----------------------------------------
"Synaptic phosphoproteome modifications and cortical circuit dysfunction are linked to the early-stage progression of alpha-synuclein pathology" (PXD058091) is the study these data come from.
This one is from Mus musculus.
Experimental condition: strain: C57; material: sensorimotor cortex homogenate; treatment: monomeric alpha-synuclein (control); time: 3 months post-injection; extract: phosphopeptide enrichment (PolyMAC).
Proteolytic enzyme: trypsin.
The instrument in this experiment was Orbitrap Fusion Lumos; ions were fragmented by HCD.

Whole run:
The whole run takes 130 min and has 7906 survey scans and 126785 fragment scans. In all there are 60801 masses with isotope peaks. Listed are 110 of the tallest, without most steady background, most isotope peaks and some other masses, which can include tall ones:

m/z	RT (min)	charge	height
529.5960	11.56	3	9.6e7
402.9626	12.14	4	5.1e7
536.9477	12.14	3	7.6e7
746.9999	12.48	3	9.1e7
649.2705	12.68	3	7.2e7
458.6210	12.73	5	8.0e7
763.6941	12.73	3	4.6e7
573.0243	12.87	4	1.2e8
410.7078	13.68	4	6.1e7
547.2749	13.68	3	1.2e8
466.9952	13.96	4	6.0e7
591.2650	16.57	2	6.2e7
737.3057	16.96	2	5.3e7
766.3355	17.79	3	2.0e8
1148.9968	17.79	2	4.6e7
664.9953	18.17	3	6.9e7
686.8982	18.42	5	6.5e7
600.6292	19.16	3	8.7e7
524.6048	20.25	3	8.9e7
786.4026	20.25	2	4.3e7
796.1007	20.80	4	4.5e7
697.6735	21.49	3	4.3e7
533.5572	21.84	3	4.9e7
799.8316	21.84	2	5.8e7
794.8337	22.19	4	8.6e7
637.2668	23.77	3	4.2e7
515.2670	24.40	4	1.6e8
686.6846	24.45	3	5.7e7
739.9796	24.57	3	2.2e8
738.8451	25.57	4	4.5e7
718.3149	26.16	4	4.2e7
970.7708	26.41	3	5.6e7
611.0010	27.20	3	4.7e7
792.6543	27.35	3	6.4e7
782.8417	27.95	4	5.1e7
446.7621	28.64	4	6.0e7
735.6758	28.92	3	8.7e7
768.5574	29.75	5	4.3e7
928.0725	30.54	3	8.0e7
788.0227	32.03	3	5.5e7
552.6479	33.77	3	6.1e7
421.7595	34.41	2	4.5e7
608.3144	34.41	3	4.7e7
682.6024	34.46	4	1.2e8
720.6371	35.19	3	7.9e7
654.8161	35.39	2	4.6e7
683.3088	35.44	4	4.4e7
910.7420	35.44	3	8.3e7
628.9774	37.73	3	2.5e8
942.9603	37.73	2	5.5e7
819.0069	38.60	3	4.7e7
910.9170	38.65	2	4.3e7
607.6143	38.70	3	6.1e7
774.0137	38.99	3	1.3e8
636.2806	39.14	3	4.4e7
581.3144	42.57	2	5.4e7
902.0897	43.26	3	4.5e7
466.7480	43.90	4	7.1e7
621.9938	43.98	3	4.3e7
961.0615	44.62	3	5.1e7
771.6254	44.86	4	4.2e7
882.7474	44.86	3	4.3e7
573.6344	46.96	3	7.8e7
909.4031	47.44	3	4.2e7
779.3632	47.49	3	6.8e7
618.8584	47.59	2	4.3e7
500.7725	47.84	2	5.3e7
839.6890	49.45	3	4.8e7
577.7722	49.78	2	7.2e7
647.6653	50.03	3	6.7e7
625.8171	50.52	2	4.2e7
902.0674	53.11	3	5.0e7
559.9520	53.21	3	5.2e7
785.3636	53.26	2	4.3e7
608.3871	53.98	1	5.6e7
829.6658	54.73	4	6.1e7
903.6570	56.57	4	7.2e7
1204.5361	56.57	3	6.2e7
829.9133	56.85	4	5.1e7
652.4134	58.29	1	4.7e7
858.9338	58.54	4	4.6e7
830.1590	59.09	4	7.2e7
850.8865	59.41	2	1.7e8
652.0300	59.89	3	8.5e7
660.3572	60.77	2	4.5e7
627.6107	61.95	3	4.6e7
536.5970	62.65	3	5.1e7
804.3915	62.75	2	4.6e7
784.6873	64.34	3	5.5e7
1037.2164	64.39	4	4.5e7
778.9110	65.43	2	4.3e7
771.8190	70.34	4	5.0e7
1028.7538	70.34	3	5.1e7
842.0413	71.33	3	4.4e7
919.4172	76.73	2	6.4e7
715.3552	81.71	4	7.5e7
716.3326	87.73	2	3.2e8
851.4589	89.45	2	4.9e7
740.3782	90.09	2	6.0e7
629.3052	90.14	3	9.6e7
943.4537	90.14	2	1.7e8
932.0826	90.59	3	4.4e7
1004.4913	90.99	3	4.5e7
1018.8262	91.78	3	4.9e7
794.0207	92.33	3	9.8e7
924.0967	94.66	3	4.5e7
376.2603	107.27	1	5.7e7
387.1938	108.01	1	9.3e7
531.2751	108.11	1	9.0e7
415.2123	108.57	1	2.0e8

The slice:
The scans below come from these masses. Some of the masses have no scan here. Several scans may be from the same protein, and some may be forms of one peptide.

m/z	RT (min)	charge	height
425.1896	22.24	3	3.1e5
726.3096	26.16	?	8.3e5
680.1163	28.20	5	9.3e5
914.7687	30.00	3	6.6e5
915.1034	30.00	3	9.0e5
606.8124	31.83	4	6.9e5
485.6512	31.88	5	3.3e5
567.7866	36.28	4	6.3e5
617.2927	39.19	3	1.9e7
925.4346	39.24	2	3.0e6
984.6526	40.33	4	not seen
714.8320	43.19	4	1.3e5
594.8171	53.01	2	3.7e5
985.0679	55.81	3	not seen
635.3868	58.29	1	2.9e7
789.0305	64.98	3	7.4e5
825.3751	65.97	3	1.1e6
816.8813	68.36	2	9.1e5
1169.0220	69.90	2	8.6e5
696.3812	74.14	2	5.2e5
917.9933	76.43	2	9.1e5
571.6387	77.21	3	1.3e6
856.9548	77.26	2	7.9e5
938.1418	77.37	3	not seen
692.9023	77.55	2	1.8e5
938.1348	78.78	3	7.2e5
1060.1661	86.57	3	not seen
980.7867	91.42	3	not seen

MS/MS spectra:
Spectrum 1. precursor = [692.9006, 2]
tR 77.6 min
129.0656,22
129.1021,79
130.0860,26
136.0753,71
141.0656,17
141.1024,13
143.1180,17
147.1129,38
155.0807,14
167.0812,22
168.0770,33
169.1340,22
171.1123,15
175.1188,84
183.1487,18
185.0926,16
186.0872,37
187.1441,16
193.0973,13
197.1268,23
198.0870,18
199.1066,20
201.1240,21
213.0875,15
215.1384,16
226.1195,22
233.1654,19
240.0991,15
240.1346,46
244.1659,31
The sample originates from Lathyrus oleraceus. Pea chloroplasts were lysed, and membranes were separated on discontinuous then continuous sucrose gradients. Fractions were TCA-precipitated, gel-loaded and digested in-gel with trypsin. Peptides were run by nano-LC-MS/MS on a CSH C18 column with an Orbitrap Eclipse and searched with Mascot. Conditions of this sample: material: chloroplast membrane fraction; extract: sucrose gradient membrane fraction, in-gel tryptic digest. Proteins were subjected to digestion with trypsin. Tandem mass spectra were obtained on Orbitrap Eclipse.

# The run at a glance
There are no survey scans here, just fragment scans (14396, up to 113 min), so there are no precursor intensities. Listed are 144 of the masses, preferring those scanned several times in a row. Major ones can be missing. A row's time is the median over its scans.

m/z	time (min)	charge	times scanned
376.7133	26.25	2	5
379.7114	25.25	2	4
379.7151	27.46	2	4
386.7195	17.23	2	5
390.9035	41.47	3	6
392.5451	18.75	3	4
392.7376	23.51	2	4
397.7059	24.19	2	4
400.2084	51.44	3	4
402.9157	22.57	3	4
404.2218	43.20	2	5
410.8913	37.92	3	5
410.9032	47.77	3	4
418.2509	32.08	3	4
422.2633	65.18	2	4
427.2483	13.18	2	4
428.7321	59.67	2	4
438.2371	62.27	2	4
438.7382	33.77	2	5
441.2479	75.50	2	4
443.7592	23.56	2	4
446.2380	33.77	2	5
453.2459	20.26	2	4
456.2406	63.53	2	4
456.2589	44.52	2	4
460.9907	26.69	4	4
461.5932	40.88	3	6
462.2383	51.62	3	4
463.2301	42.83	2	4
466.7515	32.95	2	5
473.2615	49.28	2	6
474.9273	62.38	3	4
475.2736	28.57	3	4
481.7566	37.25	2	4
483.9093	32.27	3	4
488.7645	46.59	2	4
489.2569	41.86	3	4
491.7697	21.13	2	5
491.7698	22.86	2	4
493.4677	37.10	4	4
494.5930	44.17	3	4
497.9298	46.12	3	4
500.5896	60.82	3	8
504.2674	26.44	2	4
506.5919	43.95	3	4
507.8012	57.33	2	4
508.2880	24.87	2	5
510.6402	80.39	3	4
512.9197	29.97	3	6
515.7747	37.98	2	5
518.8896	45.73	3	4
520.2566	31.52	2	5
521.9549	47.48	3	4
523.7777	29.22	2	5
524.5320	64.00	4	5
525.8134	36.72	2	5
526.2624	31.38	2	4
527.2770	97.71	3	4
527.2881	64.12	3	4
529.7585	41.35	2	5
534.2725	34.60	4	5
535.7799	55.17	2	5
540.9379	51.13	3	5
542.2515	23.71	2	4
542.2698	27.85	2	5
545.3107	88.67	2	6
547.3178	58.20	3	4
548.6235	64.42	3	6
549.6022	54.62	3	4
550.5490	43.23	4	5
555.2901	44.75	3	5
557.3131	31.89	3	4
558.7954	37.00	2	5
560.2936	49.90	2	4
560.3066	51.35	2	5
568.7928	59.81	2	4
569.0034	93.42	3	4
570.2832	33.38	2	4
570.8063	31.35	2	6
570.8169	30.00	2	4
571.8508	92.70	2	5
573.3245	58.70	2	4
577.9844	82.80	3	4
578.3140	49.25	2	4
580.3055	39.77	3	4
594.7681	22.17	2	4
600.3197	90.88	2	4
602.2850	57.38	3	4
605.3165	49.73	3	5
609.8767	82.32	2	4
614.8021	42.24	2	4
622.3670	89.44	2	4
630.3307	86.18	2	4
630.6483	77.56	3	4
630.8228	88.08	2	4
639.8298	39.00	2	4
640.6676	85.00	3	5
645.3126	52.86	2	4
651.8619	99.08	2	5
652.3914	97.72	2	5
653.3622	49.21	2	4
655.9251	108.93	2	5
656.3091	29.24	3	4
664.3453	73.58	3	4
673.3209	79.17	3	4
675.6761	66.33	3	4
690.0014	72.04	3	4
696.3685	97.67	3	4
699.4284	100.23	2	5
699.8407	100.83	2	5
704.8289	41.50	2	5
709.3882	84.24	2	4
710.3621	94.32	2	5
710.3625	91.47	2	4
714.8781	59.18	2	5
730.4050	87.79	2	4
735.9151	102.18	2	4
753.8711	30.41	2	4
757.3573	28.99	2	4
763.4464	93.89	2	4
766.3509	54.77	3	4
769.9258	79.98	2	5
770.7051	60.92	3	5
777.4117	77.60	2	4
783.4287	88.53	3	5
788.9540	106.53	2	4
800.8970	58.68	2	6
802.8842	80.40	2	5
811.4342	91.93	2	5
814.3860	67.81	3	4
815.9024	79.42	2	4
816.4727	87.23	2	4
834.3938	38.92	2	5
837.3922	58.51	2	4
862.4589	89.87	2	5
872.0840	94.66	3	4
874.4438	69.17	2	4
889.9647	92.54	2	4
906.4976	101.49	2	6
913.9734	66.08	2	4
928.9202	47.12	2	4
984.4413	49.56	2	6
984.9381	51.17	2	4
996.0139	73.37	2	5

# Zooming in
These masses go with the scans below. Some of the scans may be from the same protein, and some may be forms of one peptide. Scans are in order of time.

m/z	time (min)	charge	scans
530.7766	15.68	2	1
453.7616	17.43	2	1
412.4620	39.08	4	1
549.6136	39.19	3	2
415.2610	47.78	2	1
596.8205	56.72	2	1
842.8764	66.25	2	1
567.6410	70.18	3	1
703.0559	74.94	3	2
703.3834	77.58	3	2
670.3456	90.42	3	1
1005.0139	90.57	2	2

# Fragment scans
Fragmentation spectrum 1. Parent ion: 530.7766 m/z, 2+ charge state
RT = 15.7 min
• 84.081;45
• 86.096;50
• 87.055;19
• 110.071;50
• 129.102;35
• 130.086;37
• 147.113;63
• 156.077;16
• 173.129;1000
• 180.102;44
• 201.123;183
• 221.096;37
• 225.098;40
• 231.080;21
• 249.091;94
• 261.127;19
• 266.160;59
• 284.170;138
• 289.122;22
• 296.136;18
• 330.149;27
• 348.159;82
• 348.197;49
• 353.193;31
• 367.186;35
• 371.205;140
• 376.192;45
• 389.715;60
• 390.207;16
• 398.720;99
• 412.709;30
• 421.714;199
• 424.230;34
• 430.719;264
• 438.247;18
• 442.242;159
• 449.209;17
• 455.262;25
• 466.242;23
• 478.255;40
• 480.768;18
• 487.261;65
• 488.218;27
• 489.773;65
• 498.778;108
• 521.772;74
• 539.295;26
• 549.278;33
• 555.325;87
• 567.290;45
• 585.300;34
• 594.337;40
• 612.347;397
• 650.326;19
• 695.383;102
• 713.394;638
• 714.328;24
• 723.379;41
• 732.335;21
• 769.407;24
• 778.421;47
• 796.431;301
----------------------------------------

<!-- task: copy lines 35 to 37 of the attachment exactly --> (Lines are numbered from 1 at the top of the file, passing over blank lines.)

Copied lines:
515.2670	24.40	4	1.6e8
686.6846	24.45	3	5.7e7
739.9796	24.57	3	2.2e8